This module allows students to engage with a range of copywriting tasks within a variety of copywriting contexts. They will develop their own writing skills in this area in relation to specific tasks (advertising, marketing etc.) but only after they have gained knowledge of the ways/conditions in which copywriters work and the role they play within a creative team. Students will research into a variety of examples of successful copywriting (both past and present) and examine the reasons for this success – both in terms of the text itself and also the ways in which it tapped into a specific audience at a specific moment in time.
|Creative Non-Fiction 2||15|
Building on Creative Non-Fiction, this module will show students why creative non-fiction is a major growth area in contemporary publishing, one that provides writers with lots of potential opportunities to work professionally. A range of exemplary texts will be studied, in familiar forms such as memoir, and additionally in forms such as biography and travel writing. Unconventional and innovative styles of narration will be considered, alongside more standard linear narratives. Students will delve deeper into research methods, how to use sources both private and public, as well as into the challenges and problems of such excavations. Students will then develop their own writing skills in creating and shaping relatable narratives from real-life origins, appreciating also the occasionally blurred lines between fictional and factual modes. Through practical workshops they will develop and refine a piece of creative non-fiction prior to eventual submission.
This module will see students developing their own media writing skills within the context of a wider consideration and understanding of the options and constraints attached to various media institutions, discourses and forms. This will include issues related to writing for online platforms, print newspapers and magazines, etc. They will contemplate a spectrum of potential audiences and publication outlets for their writing (including competitions and open calls for material), exploring and adapting their own particular writing interests in relation to these. They will need to look at a wide range of media products, and to consider the various possibilities for writing on diverse topics. Finally they will produce for assessment two differing written treatments of the same idea aimed at different media outlets.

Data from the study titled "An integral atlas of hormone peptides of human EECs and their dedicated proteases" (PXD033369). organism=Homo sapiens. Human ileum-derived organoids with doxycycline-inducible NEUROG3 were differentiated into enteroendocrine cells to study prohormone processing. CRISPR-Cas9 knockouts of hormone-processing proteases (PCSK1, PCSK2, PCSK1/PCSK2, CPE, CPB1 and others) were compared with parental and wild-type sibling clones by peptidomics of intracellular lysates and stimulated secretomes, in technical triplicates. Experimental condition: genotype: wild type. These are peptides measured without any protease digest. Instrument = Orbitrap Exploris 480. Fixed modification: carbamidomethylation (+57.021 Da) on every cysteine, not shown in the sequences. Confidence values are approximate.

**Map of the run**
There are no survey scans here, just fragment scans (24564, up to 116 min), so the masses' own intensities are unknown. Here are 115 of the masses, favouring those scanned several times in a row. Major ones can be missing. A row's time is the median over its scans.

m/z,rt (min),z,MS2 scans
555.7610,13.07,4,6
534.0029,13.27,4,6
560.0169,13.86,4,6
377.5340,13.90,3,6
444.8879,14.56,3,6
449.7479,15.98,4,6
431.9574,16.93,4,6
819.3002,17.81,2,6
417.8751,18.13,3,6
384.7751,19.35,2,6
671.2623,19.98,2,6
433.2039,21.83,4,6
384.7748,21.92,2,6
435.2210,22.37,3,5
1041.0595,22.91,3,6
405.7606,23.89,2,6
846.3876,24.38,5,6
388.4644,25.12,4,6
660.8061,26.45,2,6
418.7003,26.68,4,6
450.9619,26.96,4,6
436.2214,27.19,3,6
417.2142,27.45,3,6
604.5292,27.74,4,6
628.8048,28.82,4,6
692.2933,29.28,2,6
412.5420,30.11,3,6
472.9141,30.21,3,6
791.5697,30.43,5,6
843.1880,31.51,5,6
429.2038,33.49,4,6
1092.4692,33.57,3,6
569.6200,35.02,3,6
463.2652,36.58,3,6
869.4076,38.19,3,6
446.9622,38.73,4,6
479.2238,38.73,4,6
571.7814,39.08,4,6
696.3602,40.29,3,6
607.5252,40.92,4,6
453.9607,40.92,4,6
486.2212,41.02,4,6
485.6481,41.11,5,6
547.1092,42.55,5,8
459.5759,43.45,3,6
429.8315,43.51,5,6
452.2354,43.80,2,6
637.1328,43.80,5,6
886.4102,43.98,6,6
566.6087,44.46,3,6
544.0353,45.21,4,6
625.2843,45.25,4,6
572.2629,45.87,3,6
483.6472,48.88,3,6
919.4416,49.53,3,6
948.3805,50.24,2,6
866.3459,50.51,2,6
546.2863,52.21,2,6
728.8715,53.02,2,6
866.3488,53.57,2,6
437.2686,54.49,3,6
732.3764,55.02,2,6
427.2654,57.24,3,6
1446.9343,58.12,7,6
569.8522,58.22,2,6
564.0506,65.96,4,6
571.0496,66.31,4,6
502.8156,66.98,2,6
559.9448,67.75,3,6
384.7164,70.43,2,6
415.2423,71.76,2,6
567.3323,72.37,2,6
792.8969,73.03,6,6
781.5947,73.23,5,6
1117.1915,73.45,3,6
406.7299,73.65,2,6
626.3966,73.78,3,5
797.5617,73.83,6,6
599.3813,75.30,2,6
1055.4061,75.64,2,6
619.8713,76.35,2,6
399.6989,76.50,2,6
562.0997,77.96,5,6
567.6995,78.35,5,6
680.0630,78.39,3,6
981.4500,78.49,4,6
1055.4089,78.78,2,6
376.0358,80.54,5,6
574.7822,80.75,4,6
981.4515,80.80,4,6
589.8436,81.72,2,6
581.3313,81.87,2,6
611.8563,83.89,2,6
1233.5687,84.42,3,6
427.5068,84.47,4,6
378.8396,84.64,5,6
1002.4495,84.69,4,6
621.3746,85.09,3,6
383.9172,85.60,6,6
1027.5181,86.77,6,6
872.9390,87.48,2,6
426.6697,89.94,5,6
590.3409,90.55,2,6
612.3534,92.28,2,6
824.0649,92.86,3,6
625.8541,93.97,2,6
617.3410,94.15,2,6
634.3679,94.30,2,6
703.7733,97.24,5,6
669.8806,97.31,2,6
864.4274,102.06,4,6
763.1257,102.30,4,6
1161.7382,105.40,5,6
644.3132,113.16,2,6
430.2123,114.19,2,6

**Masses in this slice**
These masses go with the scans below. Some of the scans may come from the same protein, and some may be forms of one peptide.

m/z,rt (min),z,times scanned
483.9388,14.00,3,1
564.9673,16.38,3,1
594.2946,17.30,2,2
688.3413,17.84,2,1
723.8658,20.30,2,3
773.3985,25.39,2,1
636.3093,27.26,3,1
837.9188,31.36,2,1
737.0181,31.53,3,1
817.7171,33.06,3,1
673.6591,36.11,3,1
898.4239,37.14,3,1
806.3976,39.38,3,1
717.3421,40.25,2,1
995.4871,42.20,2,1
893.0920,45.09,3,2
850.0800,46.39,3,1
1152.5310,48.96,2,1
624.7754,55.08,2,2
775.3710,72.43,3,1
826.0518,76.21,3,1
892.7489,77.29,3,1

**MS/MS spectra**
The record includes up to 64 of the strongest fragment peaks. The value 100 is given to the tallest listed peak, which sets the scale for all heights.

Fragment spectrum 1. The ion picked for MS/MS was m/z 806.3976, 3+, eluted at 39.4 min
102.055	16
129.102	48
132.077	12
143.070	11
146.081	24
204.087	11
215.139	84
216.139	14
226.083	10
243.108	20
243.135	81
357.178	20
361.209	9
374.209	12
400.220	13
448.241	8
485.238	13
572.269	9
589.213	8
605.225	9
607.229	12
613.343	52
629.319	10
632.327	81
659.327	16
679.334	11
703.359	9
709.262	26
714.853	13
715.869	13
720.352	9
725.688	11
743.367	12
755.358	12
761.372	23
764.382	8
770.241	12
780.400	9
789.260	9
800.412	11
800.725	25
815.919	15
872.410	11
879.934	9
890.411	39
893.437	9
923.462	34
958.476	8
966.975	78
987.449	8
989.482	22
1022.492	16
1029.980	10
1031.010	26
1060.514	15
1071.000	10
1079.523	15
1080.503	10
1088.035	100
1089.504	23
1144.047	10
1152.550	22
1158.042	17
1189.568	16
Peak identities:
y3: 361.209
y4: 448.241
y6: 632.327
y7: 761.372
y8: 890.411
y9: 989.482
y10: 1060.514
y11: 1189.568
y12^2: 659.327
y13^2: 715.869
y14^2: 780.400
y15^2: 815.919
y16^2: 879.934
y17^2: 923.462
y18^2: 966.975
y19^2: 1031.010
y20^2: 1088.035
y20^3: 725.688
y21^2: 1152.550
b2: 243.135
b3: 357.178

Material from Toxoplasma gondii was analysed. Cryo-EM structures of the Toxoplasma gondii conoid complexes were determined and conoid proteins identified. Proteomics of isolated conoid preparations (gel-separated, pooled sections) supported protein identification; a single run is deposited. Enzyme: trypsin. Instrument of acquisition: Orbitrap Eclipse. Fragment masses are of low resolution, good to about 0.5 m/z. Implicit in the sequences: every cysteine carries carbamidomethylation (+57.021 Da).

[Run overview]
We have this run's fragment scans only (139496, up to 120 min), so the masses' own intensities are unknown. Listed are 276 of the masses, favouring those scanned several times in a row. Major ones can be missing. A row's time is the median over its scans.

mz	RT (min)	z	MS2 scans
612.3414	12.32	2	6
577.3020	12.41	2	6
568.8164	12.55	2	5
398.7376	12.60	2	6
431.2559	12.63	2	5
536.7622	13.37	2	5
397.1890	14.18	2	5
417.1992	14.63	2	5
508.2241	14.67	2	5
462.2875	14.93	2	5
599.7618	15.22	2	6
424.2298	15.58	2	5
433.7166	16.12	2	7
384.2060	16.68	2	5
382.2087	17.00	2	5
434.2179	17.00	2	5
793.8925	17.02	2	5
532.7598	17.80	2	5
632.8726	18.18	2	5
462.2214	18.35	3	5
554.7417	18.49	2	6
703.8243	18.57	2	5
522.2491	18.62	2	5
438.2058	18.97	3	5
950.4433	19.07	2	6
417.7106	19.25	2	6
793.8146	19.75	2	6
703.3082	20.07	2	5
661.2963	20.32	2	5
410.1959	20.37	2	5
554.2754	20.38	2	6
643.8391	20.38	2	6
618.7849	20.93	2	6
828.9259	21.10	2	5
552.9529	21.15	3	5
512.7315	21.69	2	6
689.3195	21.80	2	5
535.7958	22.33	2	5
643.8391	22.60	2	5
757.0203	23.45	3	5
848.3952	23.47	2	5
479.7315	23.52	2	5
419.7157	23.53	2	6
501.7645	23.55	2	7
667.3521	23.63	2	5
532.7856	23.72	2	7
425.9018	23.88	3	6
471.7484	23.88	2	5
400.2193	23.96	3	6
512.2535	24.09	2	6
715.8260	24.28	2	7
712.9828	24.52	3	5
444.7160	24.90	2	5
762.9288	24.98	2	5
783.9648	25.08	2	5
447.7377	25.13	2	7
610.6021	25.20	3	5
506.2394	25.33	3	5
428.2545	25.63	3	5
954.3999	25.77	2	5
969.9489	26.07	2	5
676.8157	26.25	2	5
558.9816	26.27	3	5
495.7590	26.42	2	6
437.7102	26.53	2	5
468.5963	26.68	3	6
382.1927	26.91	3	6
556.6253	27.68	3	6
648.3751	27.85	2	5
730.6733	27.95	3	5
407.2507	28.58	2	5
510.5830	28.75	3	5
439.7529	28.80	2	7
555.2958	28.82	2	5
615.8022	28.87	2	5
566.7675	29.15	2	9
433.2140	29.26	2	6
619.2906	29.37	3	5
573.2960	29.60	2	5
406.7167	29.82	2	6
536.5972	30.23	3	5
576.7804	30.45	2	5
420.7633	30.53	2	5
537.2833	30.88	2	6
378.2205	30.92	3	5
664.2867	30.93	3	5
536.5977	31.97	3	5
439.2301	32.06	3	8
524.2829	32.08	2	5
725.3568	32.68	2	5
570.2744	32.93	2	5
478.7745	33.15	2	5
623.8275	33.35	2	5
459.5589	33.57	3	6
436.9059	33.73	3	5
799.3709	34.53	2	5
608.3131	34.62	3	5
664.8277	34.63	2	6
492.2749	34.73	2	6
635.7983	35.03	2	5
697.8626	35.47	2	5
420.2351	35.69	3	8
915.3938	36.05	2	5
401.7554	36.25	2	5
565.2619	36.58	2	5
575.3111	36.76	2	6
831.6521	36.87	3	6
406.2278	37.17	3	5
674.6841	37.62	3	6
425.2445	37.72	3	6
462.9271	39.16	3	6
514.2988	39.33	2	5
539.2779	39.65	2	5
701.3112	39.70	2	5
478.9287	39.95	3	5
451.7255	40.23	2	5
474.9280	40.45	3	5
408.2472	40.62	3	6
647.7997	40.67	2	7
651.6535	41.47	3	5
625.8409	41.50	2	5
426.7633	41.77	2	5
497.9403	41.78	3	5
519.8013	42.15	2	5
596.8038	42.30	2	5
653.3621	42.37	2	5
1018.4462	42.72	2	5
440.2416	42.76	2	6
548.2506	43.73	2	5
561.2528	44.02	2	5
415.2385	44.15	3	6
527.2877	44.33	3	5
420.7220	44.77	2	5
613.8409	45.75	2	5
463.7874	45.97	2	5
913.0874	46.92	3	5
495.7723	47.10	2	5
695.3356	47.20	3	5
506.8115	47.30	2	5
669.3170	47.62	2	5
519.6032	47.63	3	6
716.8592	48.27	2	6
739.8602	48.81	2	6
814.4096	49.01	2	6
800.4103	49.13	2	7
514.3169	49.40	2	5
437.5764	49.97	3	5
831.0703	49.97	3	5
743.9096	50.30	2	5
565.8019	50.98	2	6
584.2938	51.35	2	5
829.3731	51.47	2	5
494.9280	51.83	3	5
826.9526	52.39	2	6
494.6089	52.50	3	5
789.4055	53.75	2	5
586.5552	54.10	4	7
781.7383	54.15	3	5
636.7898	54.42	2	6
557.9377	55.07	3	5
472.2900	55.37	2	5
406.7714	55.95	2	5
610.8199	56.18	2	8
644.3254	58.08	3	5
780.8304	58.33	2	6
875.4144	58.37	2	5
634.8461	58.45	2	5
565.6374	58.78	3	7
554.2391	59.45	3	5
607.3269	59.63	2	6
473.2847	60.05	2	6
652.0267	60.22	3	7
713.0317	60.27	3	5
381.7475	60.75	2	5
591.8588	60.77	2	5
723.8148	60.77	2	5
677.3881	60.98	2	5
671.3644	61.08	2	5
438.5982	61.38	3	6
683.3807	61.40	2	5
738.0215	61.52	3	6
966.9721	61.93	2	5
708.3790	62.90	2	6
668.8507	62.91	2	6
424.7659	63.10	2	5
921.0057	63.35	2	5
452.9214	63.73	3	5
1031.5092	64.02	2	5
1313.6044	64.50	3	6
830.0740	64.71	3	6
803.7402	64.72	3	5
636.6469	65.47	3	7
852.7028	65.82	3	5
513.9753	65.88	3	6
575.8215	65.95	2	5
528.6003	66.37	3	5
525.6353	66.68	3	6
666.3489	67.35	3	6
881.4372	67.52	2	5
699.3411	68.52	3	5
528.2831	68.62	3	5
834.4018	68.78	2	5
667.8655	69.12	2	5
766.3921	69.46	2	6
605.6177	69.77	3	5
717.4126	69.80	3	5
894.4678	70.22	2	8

Year 3 (Level 6)
|Extended Creative Project||30|
Students can choose either Extended Creative Project or Extended Professional Project.
The Extended Creative Project consists of:
Study and writing is primarily student-directed, with supervision supplied by tutors teaching/researching in the area of creative writing.
|Extended Professional Project||30|
Students can choose either Extended Creative Project or Extended Professional Project.
The Extended Professional Project consists of:
Study and writing is primarily student-directed, with supervision supplied by tutors teaching/researching in the area of professional writing.
|Advanced Fictional Writing||15|
This module builds upon Level 5 Prose Fiction 2A/AB by way of a similar focus upon students developing their own short fictional writing in prose, and by close study of exemplary longer works in the novel/novella forms. It will broaden students’ familiarity with some of the boldest stylistic choices and treatments of theme available to writers and will encourage them to experiment with and develop their own fictional voice. The perennial key craft elements of point of view, characterisation, dialogue, plot, setting etc will be highlighted; likewise the key skills of researching, drafting, revising and editing. Attention will be paid to wider debates about issues such as ethics and diversity, and we will also consider nuanced issues of genre definition. Students will additionally be encouraged to think about how writers and publishers market their work, and current professional publication practices.